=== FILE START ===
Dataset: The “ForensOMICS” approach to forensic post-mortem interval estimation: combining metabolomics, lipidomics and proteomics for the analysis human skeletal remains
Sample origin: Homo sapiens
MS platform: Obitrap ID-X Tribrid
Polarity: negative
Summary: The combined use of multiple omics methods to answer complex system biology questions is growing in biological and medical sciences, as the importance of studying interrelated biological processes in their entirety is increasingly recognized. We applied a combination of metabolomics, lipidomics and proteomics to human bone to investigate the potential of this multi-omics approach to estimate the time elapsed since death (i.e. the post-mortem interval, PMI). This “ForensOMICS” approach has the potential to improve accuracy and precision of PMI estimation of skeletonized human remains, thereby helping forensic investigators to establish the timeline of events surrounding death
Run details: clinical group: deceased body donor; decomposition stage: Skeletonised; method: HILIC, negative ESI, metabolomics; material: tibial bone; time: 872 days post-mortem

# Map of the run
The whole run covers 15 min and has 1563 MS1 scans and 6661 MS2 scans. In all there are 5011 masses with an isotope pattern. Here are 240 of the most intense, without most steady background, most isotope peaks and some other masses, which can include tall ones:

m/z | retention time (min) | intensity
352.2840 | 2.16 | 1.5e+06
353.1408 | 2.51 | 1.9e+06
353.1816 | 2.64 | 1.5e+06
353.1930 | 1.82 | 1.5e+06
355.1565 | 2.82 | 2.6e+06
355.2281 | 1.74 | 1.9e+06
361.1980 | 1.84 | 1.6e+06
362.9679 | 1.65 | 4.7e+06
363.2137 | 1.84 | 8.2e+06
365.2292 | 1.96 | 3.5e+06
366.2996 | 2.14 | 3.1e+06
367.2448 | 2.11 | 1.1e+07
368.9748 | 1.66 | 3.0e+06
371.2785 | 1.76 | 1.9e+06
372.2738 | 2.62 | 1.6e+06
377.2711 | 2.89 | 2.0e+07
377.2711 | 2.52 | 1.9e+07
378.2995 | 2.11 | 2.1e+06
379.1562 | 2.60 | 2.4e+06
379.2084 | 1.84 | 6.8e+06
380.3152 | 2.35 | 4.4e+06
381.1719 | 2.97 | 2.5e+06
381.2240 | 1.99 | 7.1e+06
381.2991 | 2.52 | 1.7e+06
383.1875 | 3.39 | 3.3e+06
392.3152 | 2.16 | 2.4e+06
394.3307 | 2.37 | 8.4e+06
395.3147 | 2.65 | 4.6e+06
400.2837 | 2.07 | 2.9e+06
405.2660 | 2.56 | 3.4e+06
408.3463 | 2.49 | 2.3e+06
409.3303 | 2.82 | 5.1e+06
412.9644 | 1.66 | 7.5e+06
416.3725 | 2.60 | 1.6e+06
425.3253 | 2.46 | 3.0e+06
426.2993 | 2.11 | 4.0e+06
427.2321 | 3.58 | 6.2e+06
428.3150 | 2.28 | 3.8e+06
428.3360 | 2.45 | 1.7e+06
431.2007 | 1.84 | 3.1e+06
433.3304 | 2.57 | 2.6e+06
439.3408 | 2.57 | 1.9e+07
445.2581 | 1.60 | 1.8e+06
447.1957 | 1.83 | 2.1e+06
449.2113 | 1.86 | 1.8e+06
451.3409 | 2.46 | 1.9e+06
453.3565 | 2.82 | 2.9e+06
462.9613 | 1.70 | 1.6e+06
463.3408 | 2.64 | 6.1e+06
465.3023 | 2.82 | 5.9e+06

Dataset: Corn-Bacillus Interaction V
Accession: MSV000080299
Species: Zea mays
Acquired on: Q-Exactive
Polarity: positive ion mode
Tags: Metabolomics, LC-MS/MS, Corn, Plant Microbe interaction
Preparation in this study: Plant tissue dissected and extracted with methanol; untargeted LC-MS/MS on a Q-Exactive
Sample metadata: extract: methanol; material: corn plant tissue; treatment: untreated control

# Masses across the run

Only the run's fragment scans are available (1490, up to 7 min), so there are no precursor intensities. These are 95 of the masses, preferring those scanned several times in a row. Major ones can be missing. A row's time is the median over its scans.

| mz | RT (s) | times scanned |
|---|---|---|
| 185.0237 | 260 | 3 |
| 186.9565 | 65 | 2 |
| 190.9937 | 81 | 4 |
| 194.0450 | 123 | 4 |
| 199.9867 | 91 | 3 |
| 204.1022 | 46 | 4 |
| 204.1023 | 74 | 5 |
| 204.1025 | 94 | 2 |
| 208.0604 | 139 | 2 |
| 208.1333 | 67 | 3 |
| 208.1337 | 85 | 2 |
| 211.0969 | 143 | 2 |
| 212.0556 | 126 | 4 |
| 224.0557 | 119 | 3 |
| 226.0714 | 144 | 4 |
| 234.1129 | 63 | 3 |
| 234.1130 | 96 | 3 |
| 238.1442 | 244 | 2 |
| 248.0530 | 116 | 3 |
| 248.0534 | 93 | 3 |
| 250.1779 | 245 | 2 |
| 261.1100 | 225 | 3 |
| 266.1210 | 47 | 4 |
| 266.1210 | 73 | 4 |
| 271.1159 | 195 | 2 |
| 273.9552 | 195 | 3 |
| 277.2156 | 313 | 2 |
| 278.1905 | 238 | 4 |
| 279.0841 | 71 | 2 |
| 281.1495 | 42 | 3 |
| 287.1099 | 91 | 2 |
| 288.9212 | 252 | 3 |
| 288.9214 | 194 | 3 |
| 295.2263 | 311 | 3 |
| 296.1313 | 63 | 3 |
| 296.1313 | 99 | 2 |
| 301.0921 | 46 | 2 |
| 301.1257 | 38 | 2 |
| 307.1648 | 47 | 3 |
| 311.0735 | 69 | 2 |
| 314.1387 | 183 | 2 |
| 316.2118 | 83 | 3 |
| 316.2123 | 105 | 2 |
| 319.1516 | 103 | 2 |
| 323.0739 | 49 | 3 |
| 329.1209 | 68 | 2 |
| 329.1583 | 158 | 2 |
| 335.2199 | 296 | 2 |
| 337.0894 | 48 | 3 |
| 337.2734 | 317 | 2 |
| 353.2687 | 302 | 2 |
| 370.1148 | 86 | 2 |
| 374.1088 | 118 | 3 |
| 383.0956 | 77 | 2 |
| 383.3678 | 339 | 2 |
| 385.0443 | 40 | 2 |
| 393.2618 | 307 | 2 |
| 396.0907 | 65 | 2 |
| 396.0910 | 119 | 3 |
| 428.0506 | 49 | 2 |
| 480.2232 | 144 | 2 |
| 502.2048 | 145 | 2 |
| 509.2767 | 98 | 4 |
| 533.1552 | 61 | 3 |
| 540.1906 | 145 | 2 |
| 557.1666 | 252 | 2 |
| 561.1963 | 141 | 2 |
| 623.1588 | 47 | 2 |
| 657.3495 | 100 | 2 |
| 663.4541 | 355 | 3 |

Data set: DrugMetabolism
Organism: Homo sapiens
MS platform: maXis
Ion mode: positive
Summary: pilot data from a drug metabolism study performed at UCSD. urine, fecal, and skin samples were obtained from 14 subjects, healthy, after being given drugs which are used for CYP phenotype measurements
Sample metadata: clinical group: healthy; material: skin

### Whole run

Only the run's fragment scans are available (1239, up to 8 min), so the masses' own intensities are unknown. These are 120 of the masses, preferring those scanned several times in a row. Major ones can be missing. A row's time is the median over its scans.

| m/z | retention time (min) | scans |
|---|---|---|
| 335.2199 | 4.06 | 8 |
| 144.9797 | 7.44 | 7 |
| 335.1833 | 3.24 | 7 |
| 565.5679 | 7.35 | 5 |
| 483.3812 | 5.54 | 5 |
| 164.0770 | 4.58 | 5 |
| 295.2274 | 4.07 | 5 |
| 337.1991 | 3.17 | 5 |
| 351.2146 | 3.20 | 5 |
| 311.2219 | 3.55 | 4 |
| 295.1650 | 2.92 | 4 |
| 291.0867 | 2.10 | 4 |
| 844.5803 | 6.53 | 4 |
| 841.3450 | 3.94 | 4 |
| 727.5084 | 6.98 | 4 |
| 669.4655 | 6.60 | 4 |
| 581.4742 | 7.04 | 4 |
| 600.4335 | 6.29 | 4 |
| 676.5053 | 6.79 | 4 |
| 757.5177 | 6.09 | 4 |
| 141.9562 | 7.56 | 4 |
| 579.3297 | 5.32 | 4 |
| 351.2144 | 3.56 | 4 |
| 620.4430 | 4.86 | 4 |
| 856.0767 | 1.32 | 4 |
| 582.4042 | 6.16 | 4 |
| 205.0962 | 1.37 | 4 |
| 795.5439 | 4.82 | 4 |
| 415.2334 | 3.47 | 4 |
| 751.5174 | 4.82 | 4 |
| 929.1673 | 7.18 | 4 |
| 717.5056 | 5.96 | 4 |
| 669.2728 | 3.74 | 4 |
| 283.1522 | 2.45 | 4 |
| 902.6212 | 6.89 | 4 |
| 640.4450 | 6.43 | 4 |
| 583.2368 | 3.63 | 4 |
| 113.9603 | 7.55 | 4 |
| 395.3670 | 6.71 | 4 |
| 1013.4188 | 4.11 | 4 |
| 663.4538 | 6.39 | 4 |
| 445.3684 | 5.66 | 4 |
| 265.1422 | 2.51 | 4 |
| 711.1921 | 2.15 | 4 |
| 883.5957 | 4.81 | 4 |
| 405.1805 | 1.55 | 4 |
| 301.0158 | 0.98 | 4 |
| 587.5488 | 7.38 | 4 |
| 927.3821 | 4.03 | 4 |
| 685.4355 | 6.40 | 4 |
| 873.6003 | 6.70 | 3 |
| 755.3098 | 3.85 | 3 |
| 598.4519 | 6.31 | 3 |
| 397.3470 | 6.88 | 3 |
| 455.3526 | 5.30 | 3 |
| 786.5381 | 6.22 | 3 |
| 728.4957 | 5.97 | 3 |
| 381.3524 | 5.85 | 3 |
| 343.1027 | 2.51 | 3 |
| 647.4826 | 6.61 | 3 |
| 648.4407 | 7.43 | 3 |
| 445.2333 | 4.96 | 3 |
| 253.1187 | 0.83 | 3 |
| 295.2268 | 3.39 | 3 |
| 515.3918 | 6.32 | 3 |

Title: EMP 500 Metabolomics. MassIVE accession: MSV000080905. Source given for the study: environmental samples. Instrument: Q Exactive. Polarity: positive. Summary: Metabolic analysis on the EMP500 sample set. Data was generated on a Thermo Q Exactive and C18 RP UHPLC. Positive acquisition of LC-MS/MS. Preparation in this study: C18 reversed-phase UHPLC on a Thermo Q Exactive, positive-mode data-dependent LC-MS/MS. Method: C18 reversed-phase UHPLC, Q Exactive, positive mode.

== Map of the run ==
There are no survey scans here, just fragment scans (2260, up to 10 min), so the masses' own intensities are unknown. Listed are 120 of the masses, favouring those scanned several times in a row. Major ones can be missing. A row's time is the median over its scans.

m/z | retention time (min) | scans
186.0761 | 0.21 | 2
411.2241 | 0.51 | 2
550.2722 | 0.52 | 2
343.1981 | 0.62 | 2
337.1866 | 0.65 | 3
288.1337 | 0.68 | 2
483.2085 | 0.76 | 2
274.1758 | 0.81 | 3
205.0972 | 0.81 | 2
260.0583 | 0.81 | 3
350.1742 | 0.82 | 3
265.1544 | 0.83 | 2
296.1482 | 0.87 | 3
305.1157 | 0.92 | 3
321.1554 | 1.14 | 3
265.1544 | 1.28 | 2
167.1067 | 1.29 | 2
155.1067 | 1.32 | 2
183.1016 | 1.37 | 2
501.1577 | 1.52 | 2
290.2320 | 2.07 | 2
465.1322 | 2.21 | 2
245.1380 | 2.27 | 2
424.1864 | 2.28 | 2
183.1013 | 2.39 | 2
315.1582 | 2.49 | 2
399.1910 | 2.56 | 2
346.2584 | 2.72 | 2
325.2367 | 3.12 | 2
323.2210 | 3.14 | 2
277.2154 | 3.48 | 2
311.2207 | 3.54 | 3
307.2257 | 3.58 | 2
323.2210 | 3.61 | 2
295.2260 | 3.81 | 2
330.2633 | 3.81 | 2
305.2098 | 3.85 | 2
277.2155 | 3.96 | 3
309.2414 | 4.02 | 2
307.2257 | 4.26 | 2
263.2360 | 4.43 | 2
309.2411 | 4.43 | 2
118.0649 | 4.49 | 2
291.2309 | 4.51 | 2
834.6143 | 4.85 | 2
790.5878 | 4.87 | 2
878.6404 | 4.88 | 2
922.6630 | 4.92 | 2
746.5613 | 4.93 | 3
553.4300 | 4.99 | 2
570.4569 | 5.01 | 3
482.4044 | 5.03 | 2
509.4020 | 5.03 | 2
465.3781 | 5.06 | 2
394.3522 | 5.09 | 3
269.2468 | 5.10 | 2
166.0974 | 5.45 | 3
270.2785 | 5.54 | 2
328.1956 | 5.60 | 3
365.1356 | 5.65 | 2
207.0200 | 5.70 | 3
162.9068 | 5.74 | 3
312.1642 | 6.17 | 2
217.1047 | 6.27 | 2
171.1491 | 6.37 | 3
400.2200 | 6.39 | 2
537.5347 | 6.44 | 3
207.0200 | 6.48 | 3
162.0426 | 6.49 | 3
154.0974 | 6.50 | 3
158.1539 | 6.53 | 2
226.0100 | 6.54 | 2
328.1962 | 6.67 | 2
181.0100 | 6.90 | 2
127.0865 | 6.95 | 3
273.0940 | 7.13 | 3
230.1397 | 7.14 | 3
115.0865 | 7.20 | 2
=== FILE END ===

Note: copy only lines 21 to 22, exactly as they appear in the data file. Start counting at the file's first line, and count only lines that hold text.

367.2448 | 2.11 | 1.1e+07
368.9748 | 1.66 | 3.0e+06